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Federweisser and Zwiebelkuchen

34 posts in this topic

 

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Autumn is the time for apples, conkers, the mushroom harvest, of cold mornings and sunny walks kicking up piles of leaves in mellow light. It's also an opportunity to take part in one of Germany's more refined methods of carnage.

 

Bit flat post-Oktoberfest? Pining for Glühwein (Pots of Evil) or the ski season?

 

Bridge that gap with the season's new wine - Federweisser.

 

Federweisser is the most popular type of new wine which has just started fermenting. Made from pressed white grape varieties, it contains yeast cells which produce the distinctive fizz. Federweisser can be used to describe wine from first production to nearly finished wine, can be like fizzy lemonade or smoother like a sparkling wine. It can be sweeter or more sour, that depends on age and type. Unfortunately, the sweetness hides the effect - it is potent stuff.

 

In Germany, Federweisser must contain at least 4% alcohol - it then ferments in the bottle, changing the sugar into alcohol until reaching about 11% alcohol. Don't store the stuff too long, it can actually explode - which is why bottles are not airtight and is also why it is most popular close to wine regions. Don't shake the bottle either! It is serious stuff and not to be taken lightly. On sale in Germany until about the end of October, in Austria from 1st August until 31st December (must contain at least 1% alcohol).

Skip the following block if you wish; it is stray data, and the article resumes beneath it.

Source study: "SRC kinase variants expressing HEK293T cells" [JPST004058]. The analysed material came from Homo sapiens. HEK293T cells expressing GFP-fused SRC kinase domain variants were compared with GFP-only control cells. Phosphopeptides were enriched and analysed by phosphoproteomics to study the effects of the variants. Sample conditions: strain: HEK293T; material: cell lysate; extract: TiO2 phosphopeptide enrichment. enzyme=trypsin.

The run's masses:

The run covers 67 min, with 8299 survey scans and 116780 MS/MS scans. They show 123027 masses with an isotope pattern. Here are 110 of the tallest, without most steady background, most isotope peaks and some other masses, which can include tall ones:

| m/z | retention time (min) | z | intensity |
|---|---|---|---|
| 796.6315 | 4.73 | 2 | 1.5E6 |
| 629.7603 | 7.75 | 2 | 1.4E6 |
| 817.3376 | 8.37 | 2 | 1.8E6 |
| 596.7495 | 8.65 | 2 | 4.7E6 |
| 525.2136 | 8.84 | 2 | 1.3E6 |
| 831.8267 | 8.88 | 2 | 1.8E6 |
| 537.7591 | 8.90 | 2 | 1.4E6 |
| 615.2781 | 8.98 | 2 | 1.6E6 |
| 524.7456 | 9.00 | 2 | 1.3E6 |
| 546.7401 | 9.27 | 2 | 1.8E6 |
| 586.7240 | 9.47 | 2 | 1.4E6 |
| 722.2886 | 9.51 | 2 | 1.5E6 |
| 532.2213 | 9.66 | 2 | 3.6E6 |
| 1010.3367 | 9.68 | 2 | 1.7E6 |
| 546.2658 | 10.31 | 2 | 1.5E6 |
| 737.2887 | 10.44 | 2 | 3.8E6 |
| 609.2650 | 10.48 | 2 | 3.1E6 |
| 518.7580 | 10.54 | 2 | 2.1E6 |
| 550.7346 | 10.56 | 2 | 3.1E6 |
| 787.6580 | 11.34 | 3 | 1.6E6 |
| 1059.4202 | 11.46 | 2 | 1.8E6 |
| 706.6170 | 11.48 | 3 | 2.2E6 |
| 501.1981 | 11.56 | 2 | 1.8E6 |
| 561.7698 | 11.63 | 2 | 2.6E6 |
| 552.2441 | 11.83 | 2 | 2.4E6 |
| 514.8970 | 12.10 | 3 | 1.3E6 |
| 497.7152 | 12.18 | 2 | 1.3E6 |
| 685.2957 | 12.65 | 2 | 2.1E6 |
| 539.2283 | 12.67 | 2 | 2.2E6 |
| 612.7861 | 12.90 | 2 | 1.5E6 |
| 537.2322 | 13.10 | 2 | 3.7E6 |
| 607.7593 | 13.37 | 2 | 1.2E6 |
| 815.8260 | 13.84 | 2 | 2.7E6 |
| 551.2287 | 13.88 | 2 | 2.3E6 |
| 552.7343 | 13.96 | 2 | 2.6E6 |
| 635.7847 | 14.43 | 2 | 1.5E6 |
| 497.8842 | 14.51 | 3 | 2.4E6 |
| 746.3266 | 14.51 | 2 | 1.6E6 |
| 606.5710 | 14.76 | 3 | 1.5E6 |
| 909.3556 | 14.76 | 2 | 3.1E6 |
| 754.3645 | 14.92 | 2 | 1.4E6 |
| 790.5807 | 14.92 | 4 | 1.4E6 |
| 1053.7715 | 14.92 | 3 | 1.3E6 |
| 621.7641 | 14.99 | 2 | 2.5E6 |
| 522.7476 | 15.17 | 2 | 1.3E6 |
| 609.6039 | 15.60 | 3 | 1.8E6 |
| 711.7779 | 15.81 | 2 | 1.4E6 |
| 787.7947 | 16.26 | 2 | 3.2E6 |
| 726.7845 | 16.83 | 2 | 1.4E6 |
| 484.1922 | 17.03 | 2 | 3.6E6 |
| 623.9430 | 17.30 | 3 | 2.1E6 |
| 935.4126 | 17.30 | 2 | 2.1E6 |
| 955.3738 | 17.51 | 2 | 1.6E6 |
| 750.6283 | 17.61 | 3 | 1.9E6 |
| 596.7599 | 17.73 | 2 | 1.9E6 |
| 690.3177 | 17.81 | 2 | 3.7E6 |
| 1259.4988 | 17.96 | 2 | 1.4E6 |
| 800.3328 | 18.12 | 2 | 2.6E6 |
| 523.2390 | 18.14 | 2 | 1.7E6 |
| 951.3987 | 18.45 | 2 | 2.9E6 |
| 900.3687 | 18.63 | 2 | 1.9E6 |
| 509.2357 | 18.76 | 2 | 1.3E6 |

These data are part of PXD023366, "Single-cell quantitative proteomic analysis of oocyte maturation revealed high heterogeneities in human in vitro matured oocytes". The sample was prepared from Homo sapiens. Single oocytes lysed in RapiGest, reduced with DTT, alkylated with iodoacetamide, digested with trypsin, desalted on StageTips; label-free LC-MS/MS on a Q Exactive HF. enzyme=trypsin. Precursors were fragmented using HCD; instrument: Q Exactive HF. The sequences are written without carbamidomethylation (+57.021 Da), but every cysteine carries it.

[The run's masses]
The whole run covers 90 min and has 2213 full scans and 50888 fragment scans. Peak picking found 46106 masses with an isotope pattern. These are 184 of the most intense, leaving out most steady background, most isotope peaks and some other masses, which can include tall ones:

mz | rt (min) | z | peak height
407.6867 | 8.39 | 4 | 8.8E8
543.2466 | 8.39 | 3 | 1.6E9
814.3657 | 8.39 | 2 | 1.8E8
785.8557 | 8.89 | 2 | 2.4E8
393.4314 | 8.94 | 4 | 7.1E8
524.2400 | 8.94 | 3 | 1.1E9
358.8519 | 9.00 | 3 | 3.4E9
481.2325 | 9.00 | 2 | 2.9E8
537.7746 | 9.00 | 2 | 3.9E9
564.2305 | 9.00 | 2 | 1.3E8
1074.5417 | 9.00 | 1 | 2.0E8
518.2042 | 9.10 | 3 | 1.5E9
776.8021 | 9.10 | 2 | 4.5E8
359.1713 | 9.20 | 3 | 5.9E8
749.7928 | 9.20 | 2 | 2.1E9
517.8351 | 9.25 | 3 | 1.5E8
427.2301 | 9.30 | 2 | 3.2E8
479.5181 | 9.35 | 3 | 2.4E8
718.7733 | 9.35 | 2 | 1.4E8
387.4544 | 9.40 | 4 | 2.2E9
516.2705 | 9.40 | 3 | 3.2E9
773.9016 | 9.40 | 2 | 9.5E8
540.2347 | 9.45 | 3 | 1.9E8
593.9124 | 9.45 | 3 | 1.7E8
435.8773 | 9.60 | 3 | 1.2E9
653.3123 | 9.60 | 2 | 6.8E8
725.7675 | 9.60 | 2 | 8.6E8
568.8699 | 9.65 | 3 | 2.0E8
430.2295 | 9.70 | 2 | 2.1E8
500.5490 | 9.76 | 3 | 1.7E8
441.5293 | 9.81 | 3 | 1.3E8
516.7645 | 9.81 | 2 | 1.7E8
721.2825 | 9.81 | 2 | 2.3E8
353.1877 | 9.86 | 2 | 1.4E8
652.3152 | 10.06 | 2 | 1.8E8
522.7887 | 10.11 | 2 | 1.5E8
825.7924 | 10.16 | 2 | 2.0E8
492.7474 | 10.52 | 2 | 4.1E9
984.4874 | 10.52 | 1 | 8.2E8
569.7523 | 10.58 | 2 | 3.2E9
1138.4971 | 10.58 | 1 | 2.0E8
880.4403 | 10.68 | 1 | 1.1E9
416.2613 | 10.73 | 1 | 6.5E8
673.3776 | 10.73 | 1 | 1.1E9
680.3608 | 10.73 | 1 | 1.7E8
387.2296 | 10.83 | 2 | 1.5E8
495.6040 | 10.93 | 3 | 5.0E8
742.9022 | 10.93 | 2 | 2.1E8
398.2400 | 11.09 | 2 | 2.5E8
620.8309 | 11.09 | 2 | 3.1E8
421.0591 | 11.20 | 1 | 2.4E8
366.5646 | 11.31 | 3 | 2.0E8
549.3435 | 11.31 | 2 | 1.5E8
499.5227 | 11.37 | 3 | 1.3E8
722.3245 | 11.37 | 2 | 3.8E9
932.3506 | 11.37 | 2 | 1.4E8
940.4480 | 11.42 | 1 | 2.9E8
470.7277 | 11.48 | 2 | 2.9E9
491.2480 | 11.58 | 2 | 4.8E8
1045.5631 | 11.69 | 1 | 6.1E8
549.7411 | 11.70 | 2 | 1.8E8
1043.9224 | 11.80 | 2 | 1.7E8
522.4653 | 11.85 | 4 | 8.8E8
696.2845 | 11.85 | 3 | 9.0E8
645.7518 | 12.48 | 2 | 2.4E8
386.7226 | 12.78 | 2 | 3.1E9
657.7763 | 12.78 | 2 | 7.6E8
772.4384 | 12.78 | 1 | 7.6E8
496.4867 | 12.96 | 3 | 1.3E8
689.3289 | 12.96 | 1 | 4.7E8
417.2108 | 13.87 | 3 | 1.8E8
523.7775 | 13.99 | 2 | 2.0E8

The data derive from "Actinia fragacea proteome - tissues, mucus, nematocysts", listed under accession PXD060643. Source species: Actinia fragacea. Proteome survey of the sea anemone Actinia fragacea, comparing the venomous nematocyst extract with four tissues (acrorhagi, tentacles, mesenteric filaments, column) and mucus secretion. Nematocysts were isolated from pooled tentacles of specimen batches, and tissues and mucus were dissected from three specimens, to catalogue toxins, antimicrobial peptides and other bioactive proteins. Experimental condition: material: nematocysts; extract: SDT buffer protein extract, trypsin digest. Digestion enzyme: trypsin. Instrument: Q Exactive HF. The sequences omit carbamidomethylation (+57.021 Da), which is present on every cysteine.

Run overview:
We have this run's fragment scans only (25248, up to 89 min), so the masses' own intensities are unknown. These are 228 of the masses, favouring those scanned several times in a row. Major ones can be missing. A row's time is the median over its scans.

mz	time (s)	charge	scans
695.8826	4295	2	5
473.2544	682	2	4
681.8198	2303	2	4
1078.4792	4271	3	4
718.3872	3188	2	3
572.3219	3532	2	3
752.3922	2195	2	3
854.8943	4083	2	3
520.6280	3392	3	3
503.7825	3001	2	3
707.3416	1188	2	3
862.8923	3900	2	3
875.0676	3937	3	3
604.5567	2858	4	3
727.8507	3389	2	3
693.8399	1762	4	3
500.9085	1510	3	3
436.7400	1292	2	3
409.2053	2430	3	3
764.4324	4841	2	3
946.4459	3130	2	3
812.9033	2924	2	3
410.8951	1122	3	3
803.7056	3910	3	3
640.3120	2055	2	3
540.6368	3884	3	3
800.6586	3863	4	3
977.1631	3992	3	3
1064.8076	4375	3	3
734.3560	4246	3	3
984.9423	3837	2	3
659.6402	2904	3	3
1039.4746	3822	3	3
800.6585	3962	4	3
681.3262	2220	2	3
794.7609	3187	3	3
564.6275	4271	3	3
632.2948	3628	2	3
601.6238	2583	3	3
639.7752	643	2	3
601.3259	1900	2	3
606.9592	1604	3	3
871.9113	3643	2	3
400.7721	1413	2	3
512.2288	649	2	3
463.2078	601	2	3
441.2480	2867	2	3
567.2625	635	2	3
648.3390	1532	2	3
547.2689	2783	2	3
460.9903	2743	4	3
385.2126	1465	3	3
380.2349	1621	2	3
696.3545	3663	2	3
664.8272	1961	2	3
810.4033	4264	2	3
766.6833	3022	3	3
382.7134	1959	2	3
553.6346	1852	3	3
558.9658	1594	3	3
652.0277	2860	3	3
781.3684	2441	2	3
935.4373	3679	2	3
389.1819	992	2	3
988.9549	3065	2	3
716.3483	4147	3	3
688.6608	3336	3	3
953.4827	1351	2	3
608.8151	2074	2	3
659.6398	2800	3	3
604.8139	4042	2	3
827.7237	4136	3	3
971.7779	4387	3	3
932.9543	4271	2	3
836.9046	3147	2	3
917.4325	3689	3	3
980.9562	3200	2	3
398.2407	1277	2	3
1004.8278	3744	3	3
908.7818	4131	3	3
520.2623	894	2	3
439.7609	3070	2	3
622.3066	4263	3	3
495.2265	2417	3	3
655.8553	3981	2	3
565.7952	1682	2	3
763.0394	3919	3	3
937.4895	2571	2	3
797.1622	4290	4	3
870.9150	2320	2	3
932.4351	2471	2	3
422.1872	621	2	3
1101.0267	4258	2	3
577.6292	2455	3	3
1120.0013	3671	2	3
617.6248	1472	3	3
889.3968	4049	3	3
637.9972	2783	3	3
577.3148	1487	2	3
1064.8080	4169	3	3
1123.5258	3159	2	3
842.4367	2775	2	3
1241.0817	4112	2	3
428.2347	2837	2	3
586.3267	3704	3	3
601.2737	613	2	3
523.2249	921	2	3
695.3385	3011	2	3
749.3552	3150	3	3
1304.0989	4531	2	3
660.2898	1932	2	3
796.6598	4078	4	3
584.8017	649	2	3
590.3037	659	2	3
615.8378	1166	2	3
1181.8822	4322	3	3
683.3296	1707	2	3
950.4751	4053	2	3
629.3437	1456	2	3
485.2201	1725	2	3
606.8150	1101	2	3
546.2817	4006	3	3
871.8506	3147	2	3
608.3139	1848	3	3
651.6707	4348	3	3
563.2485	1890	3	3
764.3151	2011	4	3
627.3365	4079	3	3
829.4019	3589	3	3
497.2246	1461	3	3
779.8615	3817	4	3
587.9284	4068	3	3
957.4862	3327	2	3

So what is the perfect thing to go with Federweisser? In the Pfalz, Saumagen would be served, which tastes better than it sounds and a great one can be had in Munich's Pfalzerweinstube im Residenz.

In Franken, Zwiebelkuchen (onion tart) is served. Or check out this lot in Rüdesheim.

 

Now does anyone have a recipe for me? The one I have here looks plain old dubious so any tips gratefully received. Flammkuchen and other onion-y recipes also welcome.